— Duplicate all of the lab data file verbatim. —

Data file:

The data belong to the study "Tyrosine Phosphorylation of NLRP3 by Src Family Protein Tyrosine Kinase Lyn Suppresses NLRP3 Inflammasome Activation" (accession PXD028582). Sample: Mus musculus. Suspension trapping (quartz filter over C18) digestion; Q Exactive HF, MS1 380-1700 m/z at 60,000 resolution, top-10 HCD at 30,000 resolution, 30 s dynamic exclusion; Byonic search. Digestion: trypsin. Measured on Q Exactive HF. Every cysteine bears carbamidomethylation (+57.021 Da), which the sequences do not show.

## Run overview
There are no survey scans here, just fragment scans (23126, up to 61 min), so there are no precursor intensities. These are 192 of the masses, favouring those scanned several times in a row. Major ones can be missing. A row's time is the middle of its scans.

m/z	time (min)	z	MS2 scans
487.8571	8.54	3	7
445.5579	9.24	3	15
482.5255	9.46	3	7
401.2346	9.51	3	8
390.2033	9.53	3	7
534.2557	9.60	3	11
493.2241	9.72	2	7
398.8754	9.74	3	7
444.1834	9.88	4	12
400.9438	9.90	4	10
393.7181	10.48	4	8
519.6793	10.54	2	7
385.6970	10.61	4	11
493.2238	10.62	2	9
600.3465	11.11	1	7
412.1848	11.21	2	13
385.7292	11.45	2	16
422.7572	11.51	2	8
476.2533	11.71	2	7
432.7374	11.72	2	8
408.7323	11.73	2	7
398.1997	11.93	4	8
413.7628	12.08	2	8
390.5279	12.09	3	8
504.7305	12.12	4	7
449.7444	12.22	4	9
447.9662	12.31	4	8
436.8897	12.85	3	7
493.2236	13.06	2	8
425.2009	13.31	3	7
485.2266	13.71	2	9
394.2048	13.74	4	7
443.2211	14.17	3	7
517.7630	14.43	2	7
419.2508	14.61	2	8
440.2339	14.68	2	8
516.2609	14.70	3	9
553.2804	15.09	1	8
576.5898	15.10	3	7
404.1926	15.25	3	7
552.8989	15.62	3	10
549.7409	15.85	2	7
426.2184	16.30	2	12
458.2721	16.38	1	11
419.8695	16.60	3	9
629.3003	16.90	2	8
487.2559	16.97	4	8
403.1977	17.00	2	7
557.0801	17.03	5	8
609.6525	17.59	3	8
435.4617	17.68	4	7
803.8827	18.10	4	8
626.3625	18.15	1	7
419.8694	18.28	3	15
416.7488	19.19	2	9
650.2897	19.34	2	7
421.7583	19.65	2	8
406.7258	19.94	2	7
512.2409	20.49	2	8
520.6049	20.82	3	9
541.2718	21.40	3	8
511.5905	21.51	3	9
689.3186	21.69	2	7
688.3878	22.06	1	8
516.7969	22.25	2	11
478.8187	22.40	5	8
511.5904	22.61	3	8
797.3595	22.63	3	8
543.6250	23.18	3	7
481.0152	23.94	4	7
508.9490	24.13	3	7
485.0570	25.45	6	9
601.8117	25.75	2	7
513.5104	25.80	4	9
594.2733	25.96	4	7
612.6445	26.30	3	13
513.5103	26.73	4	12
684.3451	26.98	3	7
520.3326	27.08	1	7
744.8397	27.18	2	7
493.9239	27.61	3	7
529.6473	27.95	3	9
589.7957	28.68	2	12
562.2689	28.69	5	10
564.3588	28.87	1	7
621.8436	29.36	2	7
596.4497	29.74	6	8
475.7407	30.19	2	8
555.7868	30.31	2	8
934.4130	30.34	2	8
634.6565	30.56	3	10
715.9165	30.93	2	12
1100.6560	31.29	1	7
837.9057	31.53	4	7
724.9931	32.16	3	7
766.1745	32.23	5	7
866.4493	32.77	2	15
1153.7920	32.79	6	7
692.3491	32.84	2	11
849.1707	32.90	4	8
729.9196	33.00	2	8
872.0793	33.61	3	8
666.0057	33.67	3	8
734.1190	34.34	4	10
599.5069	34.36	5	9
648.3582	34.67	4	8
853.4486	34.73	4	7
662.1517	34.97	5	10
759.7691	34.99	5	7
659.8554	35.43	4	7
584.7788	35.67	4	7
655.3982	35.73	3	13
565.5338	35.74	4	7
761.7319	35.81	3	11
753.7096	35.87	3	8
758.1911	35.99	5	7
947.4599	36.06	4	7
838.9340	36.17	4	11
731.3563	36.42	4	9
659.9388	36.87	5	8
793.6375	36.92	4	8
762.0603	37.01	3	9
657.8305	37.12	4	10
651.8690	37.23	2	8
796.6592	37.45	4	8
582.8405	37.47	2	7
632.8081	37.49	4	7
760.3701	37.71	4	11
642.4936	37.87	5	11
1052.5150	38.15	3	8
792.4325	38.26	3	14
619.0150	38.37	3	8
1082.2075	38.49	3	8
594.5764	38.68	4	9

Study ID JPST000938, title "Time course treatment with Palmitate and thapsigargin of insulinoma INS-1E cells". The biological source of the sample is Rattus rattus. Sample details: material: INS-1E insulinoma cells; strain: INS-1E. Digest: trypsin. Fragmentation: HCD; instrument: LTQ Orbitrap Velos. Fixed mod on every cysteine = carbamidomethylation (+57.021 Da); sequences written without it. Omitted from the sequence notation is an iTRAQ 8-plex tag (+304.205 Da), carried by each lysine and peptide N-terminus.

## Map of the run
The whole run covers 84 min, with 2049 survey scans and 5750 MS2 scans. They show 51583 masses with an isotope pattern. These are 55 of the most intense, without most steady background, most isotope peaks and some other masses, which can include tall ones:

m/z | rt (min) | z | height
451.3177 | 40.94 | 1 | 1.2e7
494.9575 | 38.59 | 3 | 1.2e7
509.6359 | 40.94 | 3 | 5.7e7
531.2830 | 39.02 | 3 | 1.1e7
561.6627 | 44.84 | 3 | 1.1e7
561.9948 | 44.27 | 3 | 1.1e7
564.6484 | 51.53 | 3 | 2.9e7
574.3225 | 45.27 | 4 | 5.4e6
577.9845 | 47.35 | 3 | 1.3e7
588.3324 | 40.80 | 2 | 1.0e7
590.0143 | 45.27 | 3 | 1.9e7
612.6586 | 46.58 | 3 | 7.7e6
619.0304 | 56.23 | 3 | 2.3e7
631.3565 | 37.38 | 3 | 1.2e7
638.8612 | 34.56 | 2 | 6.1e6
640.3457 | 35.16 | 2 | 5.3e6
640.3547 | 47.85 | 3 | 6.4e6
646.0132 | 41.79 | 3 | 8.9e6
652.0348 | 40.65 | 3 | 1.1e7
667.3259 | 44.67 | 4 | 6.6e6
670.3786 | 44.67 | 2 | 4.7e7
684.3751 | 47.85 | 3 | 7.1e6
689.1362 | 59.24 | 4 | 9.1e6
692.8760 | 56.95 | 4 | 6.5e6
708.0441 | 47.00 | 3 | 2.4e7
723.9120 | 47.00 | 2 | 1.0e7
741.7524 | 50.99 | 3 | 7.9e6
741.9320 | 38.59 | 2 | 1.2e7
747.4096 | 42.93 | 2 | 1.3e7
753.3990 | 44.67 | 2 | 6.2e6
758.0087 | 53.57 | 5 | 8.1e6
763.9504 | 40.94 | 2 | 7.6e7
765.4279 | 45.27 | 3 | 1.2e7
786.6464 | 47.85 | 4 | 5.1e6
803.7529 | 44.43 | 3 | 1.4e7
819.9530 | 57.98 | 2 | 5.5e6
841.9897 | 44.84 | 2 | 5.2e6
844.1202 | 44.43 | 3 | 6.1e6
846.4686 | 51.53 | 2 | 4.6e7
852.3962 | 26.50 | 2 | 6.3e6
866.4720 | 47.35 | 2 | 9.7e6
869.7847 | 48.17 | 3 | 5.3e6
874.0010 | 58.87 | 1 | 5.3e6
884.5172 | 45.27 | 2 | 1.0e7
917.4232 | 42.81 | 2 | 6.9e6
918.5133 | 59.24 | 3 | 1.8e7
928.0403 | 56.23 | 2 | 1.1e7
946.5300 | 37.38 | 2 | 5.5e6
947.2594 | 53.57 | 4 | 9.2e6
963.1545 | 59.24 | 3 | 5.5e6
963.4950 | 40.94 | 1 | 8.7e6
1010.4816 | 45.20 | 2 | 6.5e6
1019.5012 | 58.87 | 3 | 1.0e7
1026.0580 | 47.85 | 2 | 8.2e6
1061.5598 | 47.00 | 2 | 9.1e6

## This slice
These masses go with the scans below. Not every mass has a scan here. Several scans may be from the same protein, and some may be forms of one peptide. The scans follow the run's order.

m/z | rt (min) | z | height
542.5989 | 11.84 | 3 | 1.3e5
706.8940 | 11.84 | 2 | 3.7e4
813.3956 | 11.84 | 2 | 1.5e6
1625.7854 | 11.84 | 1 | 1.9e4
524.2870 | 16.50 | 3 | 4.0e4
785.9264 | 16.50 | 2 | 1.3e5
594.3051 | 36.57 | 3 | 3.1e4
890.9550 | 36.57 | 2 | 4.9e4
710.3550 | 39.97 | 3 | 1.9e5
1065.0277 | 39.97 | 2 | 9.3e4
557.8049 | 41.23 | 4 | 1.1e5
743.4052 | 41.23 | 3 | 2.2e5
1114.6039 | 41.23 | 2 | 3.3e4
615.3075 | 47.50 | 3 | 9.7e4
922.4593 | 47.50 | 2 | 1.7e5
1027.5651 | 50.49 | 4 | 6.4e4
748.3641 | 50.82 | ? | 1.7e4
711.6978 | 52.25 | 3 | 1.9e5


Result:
The data belong to the study "Tyrosine Phosphorylation of NLRP3 by Src Family Protein Tyrosine Kinase Lyn Suppresses NLRP3 Inflammasome Activation" (accession PXD028582). Sample: Mus musculus. Suspension trapping (quartz filter over C18) digestion; Q Exactive HF, MS1 380-1700 m/z at 60,000 resolution, top-10 HCD at 30,000 resolution, 30 s dynamic exclusion; Byonic search. Digestion: trypsin. Measured on Q Exactive HF. Every cysteine bears carbamidomethylation (+57.021 Da), which the sequences do not show.

## Run overview
There are no survey scans here, just fragment scans (23126, up to 61 min), so there are no precursor intensities. These are 192 of the masses, favouring those scanned several times in a row. Major ones can be missing. A row's time is the middle of its scans.

m/z	time (min)	z	MS2 scans
487.8571	8.54	3	7
445.5579	9.24	3	15
482.5255	9.46	3	7
401.2346	9.51	3	8
390.2033	9.53	3	7
534.2557	9.60	3	11
493.2241	9.72	2	7
398.8754	9.74	3	7
444.1834	9.88	4	12
400.9438	9.90	4	10
393.7181	10.48	4	8
519.6793	10.54	2	7
385.6970	10.61	4	11
493.2238	10.62	2	9
600.3465	11.11	1	7
412.1848	11.21	2	13
385.7292	11.45	2	16
422.7572	11.51	2	8
476.2533	11.71	2	7
432.7374	11.72	2	8
408.7323	11.73	2	7
398.1997	11.93	4	8
413.7628	12.08	2	8
390.5279	12.09	3	8
504.7305	12.12	4	7
449.7444	12.22	4	9
447.9662	12.31	4	8
436.8897	12.85	3	7
493.2236	13.06	2	8
425.2009	13.31	3	7
485.2266	13.71	2	9
394.2048	13.74	4	7
443.2211	14.17	3	7
517.7630	14.43	2	7
419.2508	14.61	2	8
440.2339	14.68	2	8
516.2609	14.70	3	9
553.2804	15.09	1	8
576.5898	15.10	3	7
404.1926	15.25	3	7
552.8989	15.62	3	10
549.7409	15.85	2	7
426.2184	16.30	2	12
458.2721	16.38	1	11
419.8695	16.60	3	9
629.3003	16.90	2	8
487.2559	16.97	4	8
403.1977	17.00	2	7
557.0801	17.03	5	8
609.6525	17.59	3	8
435.4617	17.68	4	7
803.8827	18.10	4	8
626.3625	18.15	1	7
419.8694	18.28	3	15
416.7488	19.19	2	9
650.2897	19.34	2	7
421.7583	19.65	2	8
406.7258	19.94	2	7
512.2409	20.49	2	8
520.6049	20.82	3	9
541.2718	21.40	3	8
511.5905	21.51	3	9
689.3186	21.69	2	7
688.3878	22.06	1	8
516.7969	22.25	2	11
478.8187	22.40	5	8
511.5904	22.61	3	8
797.3595	22.63	3	8
543.6250	23.18	3	7
481.0152	23.94	4	7
508.9490	24.13	3	7
485.0570	25.45	6	9
601.8117	25.75	2	7
513.5104	25.80	4	9
594.2733	25.96	4	7
612.6445	26.30	3	13
513.5103	26.73	4	12
684.3451	26.98	3	7
520.3326	27.08	1	7
744.8397	27.18	2	7
493.9239	27.61	3	7
529.6473	27.95	3	9
589.7957	28.68	2	12
562.2689	28.69	5	10
564.3588	28.87	1	7
621.8436	29.36	2	7
596.4497	29.74	6	8
475.7407	30.19	2	8
555.7868	30.31	2	8
934.4130	30.34	2	8
634.6565	30.56	3	10
715.9165	30.93	2	12
1100.6560	31.29	1	7
837.9057	31.53	4	7
724.9931	32.16	3	7
766.1745	32.23	5	7
866.4493	32.77	2	15
1153.7920	32.79	6	7
692.3491	32.84	2	11
849.1707	32.90	4	8
729.9196	33.00	2	8
872.0793	33.61	3	8
666.0057	33.67	3	8
734.1190	34.34	4	10
599.5069	34.36	5	9
648.3582	34.67	4	8
853.4486	34.73	4	7
662.1517	34.97	5	10
759.7691	34.99	5	7
659.8554	35.43	4	7
584.7788	35.67	4	7
655.3982	35.73	3	13
565.5338	35.74	4	7
761.7319	35.81	3	11
753.7096	35.87	3	8
758.1911	35.99	5	7
947.4599	36.06	4	7
838.9340	36.17	4	11
731.3563	36.42	4	9
659.9388	36.87	5	8
793.6375	36.92	4	8
762.0603	37.01	3	9
657.8305	37.12	4	10
651.8690	37.23	2	8
796.6592	37.45	4	8
582.8405	37.47	2	7
632.8081	37.49	4	7
760.3701	37.71	4	11
642.4936	37.87	5	11
1052.5150	38.15	3	8
792.4325	38.26	3	14
619.0150	38.37	3	8
1082.2075	38.49	3	8
594.5764	38.68	4	9

Study ID JPST000938, title "Time course treatment with Palmitate and thapsigargin of insulinoma INS-1E cells". The biological source of the sample is Rattus rattus. Sample details: material: INS-1E insulinoma cells; strain: INS-1E. Digest: trypsin. Fragmentation: HCD; instrument: LTQ Orbitrap Velos. Fixed mod on every cysteine = carbamidomethylation (+57.021 Da); sequences written without it. Omitted from the sequence notation is an iTRAQ 8-plex tag (+304.205 Da), carried by each lysine and peptide N-terminus.

## Map of the run
The whole run covers 84 min, with 2049 survey scans and 5750 MS2 scans. They show 51583 masses with an isotope pattern. These are 55 of the most intense, without most steady background, most isotope peaks and some other masses, which can include tall ones:

m/z | rt (min) | z | height
451.3177 | 40.94 | 1 | 1.2e7
494.9575 | 38.59 | 3 | 1.2e7
509.6359 | 40.94 | 3 | 5.7e7
531.2830 | 39.02 | 3 | 1.1e7
561.6627 | 44.84 | 3 | 1.1e7
561.9948 | 44.27 | 3 | 1.1e7
564.6484 | 51.53 | 3 | 2.9e7
574.3225 | 45.27 | 4 | 5.4e6
577.9845 | 47.35 | 3 | 1.3e7
588.3324 | 40.80 | 2 | 1.0e7
590.0143 | 45.27 | 3 | 1.9e7
612.6586 | 46.58 | 3 | 7.7e6
619.0304 | 56.23 | 3 | 2.3e7
631.3565 | 37.38 | 3 | 1.2e7
638.8612 | 34.56 | 2 | 6.1e6
640.3457 | 35.16 | 2 | 5.3e6
640.3547 | 47.85 | 3 | 6.4e6
646.0132 | 41.79 | 3 | 8.9e6
652.0348 | 40.65 | 3 | 1.1e7
667.3259 | 44.67 | 4 | 6.6e6
670.3786 | 44.67 | 2 | 4.7e7
684.3751 | 47.85 | 3 | 7.1e6
689.1362 | 59.24 | 4 | 9.1e6
692.8760 | 56.95 | 4 | 6.5e6
708.0441 | 47.00 | 3 | 2.4e7
723.9120 | 47.00 | 2 | 1.0e7
741.7524 | 50.99 | 3 | 7.9e6
741.9320 | 38.59 | 2 | 1.2e7
747.4096 | 42.93 | 2 | 1.3e7
753.3990 | 44.67 | 2 | 6.2e6
758.0087 | 53.57 | 5 | 8.1e6
763.9504 | 40.94 | 2 | 7.6e7
765.4279 | 45.27 | 3 | 1.2e7
786.6464 | 47.85 | 4 | 5.1e6
803.7529 | 44.43 | 3 | 1.4e7
819.9530 | 57.98 | 2 | 5.5e6
841.9897 | 44.84 | 2 | 5.2e6
844.1202 | 44.43 | 3 | 6.1e6
846.4686 | 51.53 | 2 | 4.6e7
852.3962 | 26.50 | 2 | 6.3e6
866.4720 | 47.35 | 2 | 9.7e6
869.7847 | 48.17 | 3 | 5.3e6
874.0010 | 58.87 | 1 | 5.3e6
884.5172 | 45.27 | 2 | 1.0e7
917.4232 | 42.81 | 2 | 6.9e6
918.5133 | 59.24 | 3 | 1.8e7
928.0403 | 56.23 | 2 | 1.1e7
946.5300 | 37.38 | 2 | 5.5e6
947.2594 | 53.57 | 4 | 9.2e6
963.1545 | 59.24 | 3 | 5.5e6
963.4950 | 40.94 | 1 | 8.7e6
1010.4816 | 45.20 | 2 | 6.5e6
1019.5012 | 58.87 | 3 | 1.0e7
1026.0580 | 47.85 | 2 | 8.2e6
1061.5598 | 47.00 | 2 | 9.1e6

## This slice
These masses go with the scans below. Not every mass has a scan here. Several scans may be from the same protein, and some may be forms of one peptide. The scans follow the run's order.

m/z | rt (min) | z | height
542.5989 | 11.84 | 3 | 1.3e5
706.8940 | 11.84 | 2 | 3.7e4
813.3956 | 11.84 | 2 | 1.5e6
1625.7854 | 11.84 | 1 | 1.9e4
524.2870 | 16.50 | 3 | 4.0e4
785.9264 | 16.50 | 2 | 1.3e5
594.3051 | 36.57 | 3 | 3.1e4
890.9550 | 36.57 | 2 | 4.9e4
710.3550 | 39.97 | 3 | 1.9e5
1065.0277 | 39.97 | 2 | 9.3e4
557.8049 | 41.23 | 4 | 1.1e5
743.4052 | 41.23 | 3 | 2.2e5
1114.6039 | 41.23 | 2 | 3.3e4
615.3075 | 47.50 | 3 | 9.7e4
922.4593 | 47.50 | 2 | 1.7e5
1027.5651 | 50.49 | 4 | 6.4e4
748.3641 | 50.82 | ? | 1.7e4
711.6978 | 52.25 | 3 | 1.9e5